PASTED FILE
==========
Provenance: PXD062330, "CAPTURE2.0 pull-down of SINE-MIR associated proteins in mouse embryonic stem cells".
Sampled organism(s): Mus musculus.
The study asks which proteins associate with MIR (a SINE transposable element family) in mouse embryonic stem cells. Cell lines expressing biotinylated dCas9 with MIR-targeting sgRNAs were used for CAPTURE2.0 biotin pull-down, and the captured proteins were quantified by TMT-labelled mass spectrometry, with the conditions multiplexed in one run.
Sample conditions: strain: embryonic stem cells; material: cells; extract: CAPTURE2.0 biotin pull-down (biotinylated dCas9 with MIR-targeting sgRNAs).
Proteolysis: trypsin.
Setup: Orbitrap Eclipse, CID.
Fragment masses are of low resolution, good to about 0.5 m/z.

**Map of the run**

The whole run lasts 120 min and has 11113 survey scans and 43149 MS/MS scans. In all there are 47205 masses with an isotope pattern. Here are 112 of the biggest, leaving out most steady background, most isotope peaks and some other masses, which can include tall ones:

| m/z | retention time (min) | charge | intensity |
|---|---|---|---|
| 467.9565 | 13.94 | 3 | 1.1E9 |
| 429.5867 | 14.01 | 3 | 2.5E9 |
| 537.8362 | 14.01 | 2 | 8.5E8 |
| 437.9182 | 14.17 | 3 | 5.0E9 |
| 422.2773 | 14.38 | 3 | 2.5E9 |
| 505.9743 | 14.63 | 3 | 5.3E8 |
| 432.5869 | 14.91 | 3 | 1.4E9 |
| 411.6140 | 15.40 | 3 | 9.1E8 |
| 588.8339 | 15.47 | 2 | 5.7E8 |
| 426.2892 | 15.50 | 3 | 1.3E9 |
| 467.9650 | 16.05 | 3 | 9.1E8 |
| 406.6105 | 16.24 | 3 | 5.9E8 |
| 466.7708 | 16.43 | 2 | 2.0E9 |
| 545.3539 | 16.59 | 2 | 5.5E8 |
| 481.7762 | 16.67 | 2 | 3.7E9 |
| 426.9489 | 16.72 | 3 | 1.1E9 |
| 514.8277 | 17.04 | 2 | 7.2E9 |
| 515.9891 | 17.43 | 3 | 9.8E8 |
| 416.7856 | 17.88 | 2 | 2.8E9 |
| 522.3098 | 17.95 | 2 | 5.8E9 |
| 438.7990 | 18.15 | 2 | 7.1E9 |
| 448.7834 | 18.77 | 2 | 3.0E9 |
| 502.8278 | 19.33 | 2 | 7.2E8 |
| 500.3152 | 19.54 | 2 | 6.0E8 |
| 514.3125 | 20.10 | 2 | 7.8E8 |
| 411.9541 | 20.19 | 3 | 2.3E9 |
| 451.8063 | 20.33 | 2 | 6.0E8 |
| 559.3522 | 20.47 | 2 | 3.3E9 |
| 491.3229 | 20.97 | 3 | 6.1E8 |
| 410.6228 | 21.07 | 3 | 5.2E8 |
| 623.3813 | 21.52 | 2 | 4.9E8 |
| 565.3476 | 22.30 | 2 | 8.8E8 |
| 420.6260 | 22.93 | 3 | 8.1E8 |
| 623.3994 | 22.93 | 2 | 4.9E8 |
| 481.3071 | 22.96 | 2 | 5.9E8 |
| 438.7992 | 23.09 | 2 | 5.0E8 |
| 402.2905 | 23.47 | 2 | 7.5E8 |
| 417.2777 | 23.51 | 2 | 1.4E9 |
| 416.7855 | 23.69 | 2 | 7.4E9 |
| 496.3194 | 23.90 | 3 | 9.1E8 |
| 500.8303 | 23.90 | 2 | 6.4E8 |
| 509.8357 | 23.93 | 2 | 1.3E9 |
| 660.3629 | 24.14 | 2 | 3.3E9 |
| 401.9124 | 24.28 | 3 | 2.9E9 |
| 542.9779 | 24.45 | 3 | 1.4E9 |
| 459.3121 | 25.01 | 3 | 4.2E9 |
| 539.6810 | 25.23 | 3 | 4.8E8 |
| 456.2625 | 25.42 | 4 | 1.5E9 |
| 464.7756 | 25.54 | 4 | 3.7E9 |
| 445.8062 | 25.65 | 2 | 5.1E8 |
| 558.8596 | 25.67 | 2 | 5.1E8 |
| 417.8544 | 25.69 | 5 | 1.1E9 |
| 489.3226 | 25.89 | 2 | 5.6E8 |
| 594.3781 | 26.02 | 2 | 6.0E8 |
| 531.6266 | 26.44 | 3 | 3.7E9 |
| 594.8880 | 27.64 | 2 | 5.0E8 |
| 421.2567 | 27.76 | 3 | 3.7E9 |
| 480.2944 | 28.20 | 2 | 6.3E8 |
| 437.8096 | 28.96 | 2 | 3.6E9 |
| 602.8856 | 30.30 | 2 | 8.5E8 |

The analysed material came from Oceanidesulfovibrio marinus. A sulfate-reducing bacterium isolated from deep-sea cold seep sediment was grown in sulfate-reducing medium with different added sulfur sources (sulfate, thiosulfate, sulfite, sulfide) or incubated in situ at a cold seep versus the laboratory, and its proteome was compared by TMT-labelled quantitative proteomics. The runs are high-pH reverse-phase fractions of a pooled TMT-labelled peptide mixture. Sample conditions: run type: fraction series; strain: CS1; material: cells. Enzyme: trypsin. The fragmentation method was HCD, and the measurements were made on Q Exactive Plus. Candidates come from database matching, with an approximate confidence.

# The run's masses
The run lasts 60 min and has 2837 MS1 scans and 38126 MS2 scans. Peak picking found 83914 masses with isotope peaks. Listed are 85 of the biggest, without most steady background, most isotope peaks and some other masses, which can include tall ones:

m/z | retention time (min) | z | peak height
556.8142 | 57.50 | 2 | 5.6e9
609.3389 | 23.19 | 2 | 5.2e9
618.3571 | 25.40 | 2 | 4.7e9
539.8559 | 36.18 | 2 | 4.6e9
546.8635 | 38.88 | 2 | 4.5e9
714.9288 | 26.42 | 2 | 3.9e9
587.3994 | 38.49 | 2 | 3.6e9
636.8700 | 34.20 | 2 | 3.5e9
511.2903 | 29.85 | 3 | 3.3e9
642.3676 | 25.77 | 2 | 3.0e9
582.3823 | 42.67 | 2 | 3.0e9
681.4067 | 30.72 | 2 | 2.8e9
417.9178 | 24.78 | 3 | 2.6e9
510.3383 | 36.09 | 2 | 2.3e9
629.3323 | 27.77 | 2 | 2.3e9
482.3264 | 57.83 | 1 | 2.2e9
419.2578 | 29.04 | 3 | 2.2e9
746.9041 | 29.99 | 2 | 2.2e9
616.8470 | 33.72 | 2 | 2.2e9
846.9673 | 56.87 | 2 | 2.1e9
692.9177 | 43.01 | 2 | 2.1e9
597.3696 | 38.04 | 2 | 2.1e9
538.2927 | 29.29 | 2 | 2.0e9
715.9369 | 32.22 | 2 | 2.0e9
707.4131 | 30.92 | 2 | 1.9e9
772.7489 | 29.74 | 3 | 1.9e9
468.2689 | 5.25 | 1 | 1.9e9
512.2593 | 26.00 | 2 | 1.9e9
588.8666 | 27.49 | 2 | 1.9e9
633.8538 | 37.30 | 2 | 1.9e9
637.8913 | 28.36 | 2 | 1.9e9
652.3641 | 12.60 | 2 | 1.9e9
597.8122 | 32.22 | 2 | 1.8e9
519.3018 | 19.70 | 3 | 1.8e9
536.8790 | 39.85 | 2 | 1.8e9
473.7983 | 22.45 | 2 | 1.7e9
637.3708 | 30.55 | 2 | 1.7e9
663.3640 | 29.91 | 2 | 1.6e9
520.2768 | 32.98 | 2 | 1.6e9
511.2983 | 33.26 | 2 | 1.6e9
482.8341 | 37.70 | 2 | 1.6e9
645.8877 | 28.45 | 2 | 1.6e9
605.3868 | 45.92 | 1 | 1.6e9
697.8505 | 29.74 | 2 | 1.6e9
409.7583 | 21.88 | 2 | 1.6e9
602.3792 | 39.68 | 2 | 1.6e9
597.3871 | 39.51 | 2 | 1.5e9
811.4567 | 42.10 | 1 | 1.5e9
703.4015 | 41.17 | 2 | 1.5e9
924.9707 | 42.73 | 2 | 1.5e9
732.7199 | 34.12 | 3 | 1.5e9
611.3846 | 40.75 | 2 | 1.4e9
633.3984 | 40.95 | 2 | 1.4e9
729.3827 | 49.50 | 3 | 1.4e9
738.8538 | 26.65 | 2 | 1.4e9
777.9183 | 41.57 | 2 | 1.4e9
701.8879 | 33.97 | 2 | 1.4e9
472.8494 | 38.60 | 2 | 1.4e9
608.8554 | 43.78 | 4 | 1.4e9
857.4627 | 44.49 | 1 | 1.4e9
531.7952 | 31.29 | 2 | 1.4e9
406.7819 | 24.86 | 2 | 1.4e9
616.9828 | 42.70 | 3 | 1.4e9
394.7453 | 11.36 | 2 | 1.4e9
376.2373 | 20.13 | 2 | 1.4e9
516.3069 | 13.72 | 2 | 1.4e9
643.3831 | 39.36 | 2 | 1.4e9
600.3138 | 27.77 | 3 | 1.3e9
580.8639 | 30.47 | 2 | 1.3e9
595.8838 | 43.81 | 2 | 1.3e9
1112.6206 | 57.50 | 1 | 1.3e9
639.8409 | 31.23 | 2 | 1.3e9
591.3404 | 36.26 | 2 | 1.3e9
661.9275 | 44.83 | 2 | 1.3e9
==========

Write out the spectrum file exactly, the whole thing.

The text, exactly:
Provenance: PXD062330, "CAPTURE2.0 pull-down of SINE-MIR associated proteins in mouse embryonic stem cells".
Sampled organism(s): Mus musculus.
The study asks which proteins associate with MIR (a SINE transposable element family) in mouse embryonic stem cells. Cell lines expressing biotinylated dCas9 with MIR-targeting sgRNAs were used for CAPTURE2.0 biotin pull-down, and the captured proteins were quantified by TMT-labelled mass spectrometry, with the conditions multiplexed in one run.
Sample conditions: strain: embryonic stem cells; material: cells; extract: CAPTURE2.0 biotin pull-down (biotinylated dCas9 with MIR-targeting sgRNAs).
Proteolysis: trypsin.
Setup: Orbitrap Eclipse, CID.
Fragment masses are of low resolution, good to about 0.5 m/z.

**Map of the run**

The whole run lasts 120 min and has 11113 survey scans and 43149 MS/MS scans. In all there are 47205 masses with an isotope pattern. Here are 112 of the biggest, leaving out most steady background, most isotope peaks and some other masses, which can include tall ones:

| m/z | retention time (min) | charge | intensity |
|---|---|---|---|
| 467.9565 | 13.94 | 3 | 1.1E9 |
| 429.5867 | 14.01 | 3 | 2.5E9 |
| 537.8362 | 14.01 | 2 | 8.5E8 |
| 437.9182 | 14.17 | 3 | 5.0E9 |
| 422.2773 | 14.38 | 3 | 2.5E9 |
| 505.9743 | 14.63 | 3 | 5.3E8 |
| 432.5869 | 14.91 | 3 | 1.4E9 |
| 411.6140 | 15.40 | 3 | 9.1E8 |
| 588.8339 | 15.47 | 2 | 5.7E8 |
| 426.2892 | 15.50 | 3 | 1.3E9 |
| 467.9650 | 16.05 | 3 | 9.1E8 |
| 406.6105 | 16.24 | 3 | 5.9E8 |
| 466.7708 | 16.43 | 2 | 2.0E9 |
| 545.3539 | 16.59 | 2 | 5.5E8 |
| 481.7762 | 16.67 | 2 | 3.7E9 |
| 426.9489 | 16.72 | 3 | 1.1E9 |
| 514.8277 | 17.04 | 2 | 7.2E9 |
| 515.9891 | 17.43 | 3 | 9.8E8 |
| 416.7856 | 17.88 | 2 | 2.8E9 |
| 522.3098 | 17.95 | 2 | 5.8E9 |
| 438.7990 | 18.15 | 2 | 7.1E9 |
| 448.7834 | 18.77 | 2 | 3.0E9 |
| 502.8278 | 19.33 | 2 | 7.2E8 |
| 500.3152 | 19.54 | 2 | 6.0E8 |
| 514.3125 | 20.10 | 2 | 7.8E8 |
| 411.9541 | 20.19 | 3 | 2.3E9 |
| 451.8063 | 20.33 | 2 | 6.0E8 |
| 559.3522 | 20.47 | 2 | 3.3E9 |
| 491.3229 | 20.97 | 3 | 6.1E8 |
| 410.6228 | 21.07 | 3 | 5.2E8 |
| 623.3813 | 21.52 | 2 | 4.9E8 |
| 565.3476 | 22.30 | 2 | 8.8E8 |
| 420.6260 | 22.93 | 3 | 8.1E8 |
| 623.3994 | 22.93 | 2 | 4.9E8 |
| 481.3071 | 22.96 | 2 | 5.9E8 |
| 438.7992 | 23.09 | 2 | 5.0E8 |
| 402.2905 | 23.47 | 2 | 7.5E8 |
| 417.2777 | 23.51 | 2 | 1.4E9 |
| 416.7855 | 23.69 | 2 | 7.4E9 |
| 496.3194 | 23.90 | 3 | 9.1E8 |
| 500.8303 | 23.90 | 2 | 6.4E8 |
| 509.8357 | 23.93 | 2 | 1.3E9 |
| 660.3629 | 24.14 | 2 | 3.3E9 |
| 401.9124 | 24.28 | 3 | 2.9E9 |
| 542.9779 | 24.45 | 3 | 1.4E9 |
| 459.3121 | 25.01 | 3 | 4.2E9 |
| 539.6810 | 25.23 | 3 | 4.8E8 |
| 456.2625 | 25.42 | 4 | 1.5E9 |
| 464.7756 | 25.54 | 4 | 3.7E9 |
| 445.8062 | 25.65 | 2 | 5.1E8 |
| 558.8596 | 25.67 | 2 | 5.1E8 |
| 417.8544 | 25.69 | 5 | 1.1E9 |
| 489.3226 | 25.89 | 2 | 5.6E8 |
| 594.3781 | 26.02 | 2 | 6.0E8 |
| 531.6266 | 26.44 | 3 | 3.7E9 |
| 594.8880 | 27.64 | 2 | 5.0E8 |
| 421.2567 | 27.76 | 3 | 3.7E9 |
| 480.2944 | 28.20 | 2 | 6.3E8 |
| 437.8096 | 28.96 | 2 | 3.6E9 |
| 602.8856 | 30.30 | 2 | 8.5E8 |

The analysed material came from Oceanidesulfovibrio marinus. A sulfate-reducing bacterium isolated from deep-sea cold seep sediment was grown in sulfate-reducing medium with different added sulfur sources (sulfate, thiosulfate, sulfite, sulfide) or incubated in situ at a cold seep versus the laboratory, and its proteome was compared by TMT-labelled quantitative proteomics. The runs are high-pH reverse-phase fractions of a pooled TMT-labelled peptide mixture. Sample conditions: run type: fraction series; strain: CS1; material: cells. Enzyme: trypsin. The fragmentation method was HCD, and the measurements were made on Q Exactive Plus. Candidates come from database matching, with an approximate confidence.

# The run's masses
The run lasts 60 min and has 2837 MS1 scans and 38126 MS2 scans. Peak picking found 83914 masses with isotope peaks. Listed are 85 of the biggest, without most steady background, most isotope peaks and some other masses, which can include tall ones:

m/z | retention time (min) | z | peak height
556.8142 | 57.50 | 2 | 5.6e9
609.3389 | 23.19 | 2 | 5.2e9
618.3571 | 25.40 | 2 | 4.7e9
539.8559 | 36.18 | 2 | 4.6e9
546.8635 | 38.88 | 2 | 4.5e9
714.9288 | 26.42 | 2 | 3.9e9
587.3994 | 38.49 | 2 | 3.6e9
636.8700 | 34.20 | 2 | 3.5e9
511.2903 | 29.85 | 3 | 3.3e9
642.3676 | 25.77 | 2 | 3.0e9
582.3823 | 42.67 | 2 | 3.0e9
681.4067 | 30.72 | 2 | 2.8e9
417.9178 | 24.78 | 3 | 2.6e9
510.3383 | 36.09 | 2 | 2.3e9
629.3323 | 27.77 | 2 | 2.3e9
482.3264 | 57.83 | 1 | 2.2e9
419.2578 | 29.04 | 3 | 2.2e9
746.9041 | 29.99 | 2 | 2.2e9
616.8470 | 33.72 | 2 | 2.2e9
846.9673 | 56.87 | 2 | 2.1e9
692.9177 | 43.01 | 2 | 2.1e9
597.3696 | 38.04 | 2 | 2.1e9
538.2927 | 29.29 | 2 | 2.0e9
715.9369 | 32.22 | 2 | 2.0e9
707.4131 | 30.92 | 2 | 1.9e9
772.7489 | 29.74 | 3 | 1.9e9
468.2689 | 5.25 | 1 | 1.9e9
512.2593 | 26.00 | 2 | 1.9e9
588.8666 | 27.49 | 2 | 1.9e9
633.8538 | 37.30 | 2 | 1.9e9
637.8913 | 28.36 | 2 | 1.9e9
652.3641 | 12.60 | 2 | 1.9e9
597.8122 | 32.22 | 2 | 1.8e9
519.3018 | 19.70 | 3 | 1.8e9
536.8790 | 39.85 | 2 | 1.8e9
473.7983 | 22.45 | 2 | 1.7e9
637.3708 | 30.55 | 2 | 1.7e9
663.3640 | 29.91 | 2 | 1.6e9
520.2768 | 32.98 | 2 | 1.6e9
511.2983 | 33.26 | 2 | 1.6e9
482.8341 | 37.70 | 2 | 1.6e9
645.8877 | 28.45 | 2 | 1.6e9
605.3868 | 45.92 | 1 | 1.6e9
697.8505 | 29.74 | 2 | 1.6e9
409.7583 | 21.88 | 2 | 1.6e9
602.3792 | 39.68 | 2 | 1.6e9
597.3871 | 39.51 | 2 | 1.5e9
811.4567 | 42.10 | 1 | 1.5e9
703.4015 | 41.17 | 2 | 1.5e9
924.9707 | 42.73 | 2 | 1.5e9
732.7199 | 34.12 | 3 | 1.5e9
611.3846 | 40.75 | 2 | 1.4e9
633.3984 | 40.95 | 2 | 1.4e9
729.3827 | 49.50 | 3 | 1.4e9
738.8538 | 26.65 | 2 | 1.4e9
777.9183 | 41.57 | 2 | 1.4e9
701.8879 | 33.97 | 2 | 1.4e9
472.8494 | 38.60 | 2 | 1.4e9
608.8554 | 43.78 | 4 | 1.4e9
857.4627 | 44.49 | 1 | 1.4e9
531.7952 | 31.29 | 2 | 1.4e9
406.7819 | 24.86 | 2 | 1.4e9
616.9828 | 42.70 | 3 | 1.4e9
394.7453 | 11.36 | 2 | 1.4e9
376.2373 | 20.13 | 2 | 1.4e9
516.3069 | 13.72 | 2 | 1.4e9
643.3831 | 39.36 | 2 | 1.4e9
600.3138 | 27.77 | 3 | 1.3e9
580.8639 | 30.47 | 2 | 1.3e9
595.8838 | 43.81 | 2 | 1.3e9
1112.6206 | 57.50 | 1 | 1.3e9
639.8409 | 31.23 | 2 | 1.3e9
591.3404 | 36.26 | 2 | 1.3e9
661.9275 | 44.83 | 2 | 1.3e9